Jim McManus and Greg Fell
Jim McManus is Director of Public Health for Hertfordshire and Vice-President of ADPH. Greg Fell is Director of Public Health for Sheffield and Hon Secretary of ADPH.
This blog is a longer version of an opinion piece which appeared on 21st January 2020 in LGC (Local Government Chronicle), which can be found here https://www.lgcplus.com/services/health-and-care/jim-mcmanus-and-greg-fell-councils-can-be-trusted-with-public-health-21-01-2020/ Thanks to LGC as ever for this.
The Kings Fund Report flatly contradicts those who will never be happy until Public Health returns to the NHS. It’s time to draw a line under the calls to send Public Health back to the NHS and move onto the future of making it work.
Much of those bits of Public Health that were in the NHS have now been back in local government in England since 2013. The Health Select Committee acknowledged evidence from Public Health England that 80% of outcomes for which local authorities were responsible either stayed the same or improved despite significant cuts to public health. The Local Government Association and County Councils Network both published reviews of how local government had delivered on Public Health. The Select Committee report on Sexual Health and the Government’s own review in 2019 both concluded there was no case to move commissioning away from Councils.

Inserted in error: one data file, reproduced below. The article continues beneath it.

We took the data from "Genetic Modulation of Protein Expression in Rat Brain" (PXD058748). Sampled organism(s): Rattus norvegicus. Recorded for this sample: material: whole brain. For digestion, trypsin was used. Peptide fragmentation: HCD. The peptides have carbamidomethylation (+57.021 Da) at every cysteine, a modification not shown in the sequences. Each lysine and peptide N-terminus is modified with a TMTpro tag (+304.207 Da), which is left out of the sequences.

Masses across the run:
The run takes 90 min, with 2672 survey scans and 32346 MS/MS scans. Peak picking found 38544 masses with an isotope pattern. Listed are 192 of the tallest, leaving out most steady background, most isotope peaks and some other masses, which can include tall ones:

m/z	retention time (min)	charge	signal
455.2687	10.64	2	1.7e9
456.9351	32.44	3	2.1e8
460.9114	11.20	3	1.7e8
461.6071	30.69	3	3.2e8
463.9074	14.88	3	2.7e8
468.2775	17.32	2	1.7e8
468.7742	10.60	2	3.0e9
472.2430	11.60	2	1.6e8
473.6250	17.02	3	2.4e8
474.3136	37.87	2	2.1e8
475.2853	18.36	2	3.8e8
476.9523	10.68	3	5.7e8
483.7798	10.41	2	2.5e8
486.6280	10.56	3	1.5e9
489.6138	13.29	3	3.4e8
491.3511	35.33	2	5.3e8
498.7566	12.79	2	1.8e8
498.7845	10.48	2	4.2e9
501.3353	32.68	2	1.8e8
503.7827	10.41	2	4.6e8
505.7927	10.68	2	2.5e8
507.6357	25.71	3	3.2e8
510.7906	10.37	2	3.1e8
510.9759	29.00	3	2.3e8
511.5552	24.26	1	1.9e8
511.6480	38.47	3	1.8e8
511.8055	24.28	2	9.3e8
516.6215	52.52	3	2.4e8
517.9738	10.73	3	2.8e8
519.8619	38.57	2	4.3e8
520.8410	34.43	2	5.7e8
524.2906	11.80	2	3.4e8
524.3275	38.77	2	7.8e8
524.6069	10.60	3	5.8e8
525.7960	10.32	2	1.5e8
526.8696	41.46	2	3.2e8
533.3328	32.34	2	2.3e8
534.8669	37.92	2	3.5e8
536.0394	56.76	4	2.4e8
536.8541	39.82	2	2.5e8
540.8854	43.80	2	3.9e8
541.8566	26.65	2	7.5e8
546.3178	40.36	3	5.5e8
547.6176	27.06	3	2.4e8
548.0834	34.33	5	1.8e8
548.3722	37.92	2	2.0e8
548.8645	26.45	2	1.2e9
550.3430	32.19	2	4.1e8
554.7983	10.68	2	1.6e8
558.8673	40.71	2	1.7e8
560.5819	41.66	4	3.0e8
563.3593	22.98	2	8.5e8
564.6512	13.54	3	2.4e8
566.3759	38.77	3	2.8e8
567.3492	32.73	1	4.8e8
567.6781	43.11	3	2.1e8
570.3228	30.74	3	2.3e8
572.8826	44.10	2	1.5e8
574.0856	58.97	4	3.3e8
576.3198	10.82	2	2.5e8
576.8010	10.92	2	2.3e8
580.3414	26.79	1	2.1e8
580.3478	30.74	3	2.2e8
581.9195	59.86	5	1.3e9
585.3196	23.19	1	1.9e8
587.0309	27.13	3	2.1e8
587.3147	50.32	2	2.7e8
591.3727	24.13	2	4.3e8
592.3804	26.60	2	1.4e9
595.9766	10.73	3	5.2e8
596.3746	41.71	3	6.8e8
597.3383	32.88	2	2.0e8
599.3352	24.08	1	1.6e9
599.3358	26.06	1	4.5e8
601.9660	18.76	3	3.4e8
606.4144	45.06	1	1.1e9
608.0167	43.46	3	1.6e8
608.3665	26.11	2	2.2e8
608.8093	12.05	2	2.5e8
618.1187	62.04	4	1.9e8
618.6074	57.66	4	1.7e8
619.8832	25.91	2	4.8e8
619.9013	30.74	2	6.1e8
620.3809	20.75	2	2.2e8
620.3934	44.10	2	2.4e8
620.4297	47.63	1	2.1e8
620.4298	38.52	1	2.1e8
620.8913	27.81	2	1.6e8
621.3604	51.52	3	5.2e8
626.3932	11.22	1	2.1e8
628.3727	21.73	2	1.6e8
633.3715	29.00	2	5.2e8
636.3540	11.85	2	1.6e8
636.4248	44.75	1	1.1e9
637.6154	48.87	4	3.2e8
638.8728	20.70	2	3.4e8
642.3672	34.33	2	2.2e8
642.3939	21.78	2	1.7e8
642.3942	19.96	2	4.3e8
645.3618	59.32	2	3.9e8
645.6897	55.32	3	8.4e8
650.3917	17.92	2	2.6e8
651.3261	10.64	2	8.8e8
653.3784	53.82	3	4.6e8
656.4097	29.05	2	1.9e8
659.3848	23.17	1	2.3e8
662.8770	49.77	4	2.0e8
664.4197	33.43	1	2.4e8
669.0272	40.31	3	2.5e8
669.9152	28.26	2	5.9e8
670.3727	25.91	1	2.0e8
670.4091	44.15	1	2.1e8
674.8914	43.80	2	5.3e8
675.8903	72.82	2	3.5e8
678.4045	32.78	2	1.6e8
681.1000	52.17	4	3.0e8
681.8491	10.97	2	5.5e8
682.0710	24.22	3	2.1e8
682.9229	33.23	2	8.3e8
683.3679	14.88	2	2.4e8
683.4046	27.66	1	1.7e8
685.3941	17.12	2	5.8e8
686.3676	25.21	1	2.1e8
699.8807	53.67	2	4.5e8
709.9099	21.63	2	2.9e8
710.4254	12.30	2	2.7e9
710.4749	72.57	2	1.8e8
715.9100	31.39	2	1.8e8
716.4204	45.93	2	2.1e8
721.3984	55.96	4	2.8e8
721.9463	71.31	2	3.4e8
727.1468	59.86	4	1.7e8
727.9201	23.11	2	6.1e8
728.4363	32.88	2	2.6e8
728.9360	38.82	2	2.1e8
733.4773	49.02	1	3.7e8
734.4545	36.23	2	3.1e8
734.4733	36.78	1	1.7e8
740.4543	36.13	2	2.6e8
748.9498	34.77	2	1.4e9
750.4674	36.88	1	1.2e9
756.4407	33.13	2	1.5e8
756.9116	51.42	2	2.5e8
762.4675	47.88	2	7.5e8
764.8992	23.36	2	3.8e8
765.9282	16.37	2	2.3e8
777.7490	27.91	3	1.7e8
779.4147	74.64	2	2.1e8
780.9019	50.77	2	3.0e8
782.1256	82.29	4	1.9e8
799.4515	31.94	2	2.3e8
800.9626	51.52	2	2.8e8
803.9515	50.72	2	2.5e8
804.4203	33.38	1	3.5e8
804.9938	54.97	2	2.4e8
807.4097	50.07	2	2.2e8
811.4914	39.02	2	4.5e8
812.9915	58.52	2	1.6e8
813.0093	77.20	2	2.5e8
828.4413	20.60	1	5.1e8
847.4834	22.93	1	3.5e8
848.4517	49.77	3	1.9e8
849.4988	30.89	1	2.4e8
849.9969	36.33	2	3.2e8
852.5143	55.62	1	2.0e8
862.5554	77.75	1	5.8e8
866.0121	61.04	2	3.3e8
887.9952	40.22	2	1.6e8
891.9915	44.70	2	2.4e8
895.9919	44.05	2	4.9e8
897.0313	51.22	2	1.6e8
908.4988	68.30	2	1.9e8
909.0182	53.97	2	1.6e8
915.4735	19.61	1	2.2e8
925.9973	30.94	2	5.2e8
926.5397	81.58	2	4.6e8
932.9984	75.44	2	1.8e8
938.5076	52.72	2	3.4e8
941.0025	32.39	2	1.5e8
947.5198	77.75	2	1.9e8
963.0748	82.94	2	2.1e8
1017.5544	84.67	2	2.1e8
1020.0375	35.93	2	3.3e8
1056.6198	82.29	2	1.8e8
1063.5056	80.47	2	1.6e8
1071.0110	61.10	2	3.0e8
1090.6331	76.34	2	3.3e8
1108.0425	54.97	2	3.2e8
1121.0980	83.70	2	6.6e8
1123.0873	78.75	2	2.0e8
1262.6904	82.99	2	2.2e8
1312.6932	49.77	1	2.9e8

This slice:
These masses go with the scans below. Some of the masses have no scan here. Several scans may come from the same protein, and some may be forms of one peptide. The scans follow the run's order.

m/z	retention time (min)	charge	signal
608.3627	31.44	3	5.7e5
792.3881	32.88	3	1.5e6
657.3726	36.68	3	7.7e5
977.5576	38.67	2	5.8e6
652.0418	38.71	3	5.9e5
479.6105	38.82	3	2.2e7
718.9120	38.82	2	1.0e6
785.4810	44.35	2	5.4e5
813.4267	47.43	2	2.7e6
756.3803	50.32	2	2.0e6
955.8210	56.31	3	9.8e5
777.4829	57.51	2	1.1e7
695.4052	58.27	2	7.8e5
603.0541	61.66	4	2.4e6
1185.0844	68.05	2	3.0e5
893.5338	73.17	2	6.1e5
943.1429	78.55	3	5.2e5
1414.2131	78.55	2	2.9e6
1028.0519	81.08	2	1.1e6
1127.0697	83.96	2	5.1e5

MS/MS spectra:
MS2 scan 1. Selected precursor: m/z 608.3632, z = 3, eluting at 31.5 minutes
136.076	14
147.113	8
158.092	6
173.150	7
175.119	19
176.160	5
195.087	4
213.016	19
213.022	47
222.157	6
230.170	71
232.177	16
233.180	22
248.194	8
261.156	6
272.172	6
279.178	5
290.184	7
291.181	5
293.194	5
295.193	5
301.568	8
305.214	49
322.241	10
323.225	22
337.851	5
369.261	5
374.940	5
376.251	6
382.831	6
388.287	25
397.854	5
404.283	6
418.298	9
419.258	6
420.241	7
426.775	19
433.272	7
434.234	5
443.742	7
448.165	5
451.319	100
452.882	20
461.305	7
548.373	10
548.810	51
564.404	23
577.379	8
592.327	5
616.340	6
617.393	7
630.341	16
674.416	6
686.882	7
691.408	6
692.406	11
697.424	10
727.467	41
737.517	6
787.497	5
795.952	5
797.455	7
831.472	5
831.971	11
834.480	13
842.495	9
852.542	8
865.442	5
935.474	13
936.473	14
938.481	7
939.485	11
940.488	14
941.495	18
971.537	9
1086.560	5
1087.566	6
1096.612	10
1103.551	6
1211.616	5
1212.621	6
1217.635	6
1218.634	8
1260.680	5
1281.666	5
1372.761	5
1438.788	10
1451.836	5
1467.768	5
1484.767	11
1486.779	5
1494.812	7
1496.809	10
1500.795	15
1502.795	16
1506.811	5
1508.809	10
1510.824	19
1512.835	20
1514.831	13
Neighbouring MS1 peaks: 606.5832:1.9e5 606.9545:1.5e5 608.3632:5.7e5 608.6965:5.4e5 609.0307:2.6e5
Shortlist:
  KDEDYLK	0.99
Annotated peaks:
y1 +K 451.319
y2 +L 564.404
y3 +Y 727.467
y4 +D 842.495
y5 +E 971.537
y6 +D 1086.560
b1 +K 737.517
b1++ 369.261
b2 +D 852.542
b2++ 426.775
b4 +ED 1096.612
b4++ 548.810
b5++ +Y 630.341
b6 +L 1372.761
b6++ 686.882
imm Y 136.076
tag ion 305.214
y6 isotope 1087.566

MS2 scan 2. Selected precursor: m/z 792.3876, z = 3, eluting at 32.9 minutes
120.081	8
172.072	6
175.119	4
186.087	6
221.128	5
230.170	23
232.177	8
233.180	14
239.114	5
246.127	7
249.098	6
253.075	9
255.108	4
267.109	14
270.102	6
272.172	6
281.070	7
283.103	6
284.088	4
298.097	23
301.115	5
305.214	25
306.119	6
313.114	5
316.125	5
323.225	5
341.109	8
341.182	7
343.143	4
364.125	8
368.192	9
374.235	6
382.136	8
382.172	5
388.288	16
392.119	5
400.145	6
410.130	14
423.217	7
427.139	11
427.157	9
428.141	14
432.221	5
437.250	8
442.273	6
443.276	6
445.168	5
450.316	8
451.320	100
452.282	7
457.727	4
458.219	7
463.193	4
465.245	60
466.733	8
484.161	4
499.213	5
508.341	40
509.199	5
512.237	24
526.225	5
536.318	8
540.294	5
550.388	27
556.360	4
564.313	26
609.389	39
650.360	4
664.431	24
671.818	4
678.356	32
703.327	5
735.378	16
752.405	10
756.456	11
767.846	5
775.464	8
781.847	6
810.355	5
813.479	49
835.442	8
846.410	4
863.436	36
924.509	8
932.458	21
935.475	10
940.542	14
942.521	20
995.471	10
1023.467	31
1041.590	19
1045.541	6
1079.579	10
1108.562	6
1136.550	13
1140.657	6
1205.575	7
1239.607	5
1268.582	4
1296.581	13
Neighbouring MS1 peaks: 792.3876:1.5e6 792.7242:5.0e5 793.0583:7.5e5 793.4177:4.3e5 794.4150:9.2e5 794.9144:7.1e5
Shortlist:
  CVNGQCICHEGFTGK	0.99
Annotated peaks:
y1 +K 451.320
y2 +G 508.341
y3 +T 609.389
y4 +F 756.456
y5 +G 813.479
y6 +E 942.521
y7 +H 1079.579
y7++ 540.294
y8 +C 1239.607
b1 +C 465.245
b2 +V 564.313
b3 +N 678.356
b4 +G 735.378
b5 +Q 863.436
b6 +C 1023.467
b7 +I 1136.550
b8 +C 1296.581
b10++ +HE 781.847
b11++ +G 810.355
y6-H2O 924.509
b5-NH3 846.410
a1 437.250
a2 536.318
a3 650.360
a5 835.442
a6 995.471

This week sees another, independent, report speaking into this field. The King’s Fund report The English Local Government public health reforms: an independent assessment The report assesses the transfer of public health to local government and reaches a number of important conclusions:
- Public Health Directors and their teams are well embedded and have helped make councils the home of prevention
- Strong links have been formed with different council departments, outcomes across the vast majority of indicators are good and there are widespread examples of innovation
- This is against the backdrop of significant cuts to local government and public health specifically; as well as other key areas of spending like welfare, early years and criminal justice
- The report says there is a clear agenda for the 2020s – focusing on keeping performance and outcomes strong, working council-wide to shape healthy places and continuing to improve collaboration with the NHS and other partners
- The report says that to achieve improvements in public health, the Government must increase spending with a long-term settlement and develop a coherent policy agenda to address the social determinants of health and wellbeing across Whitehall departments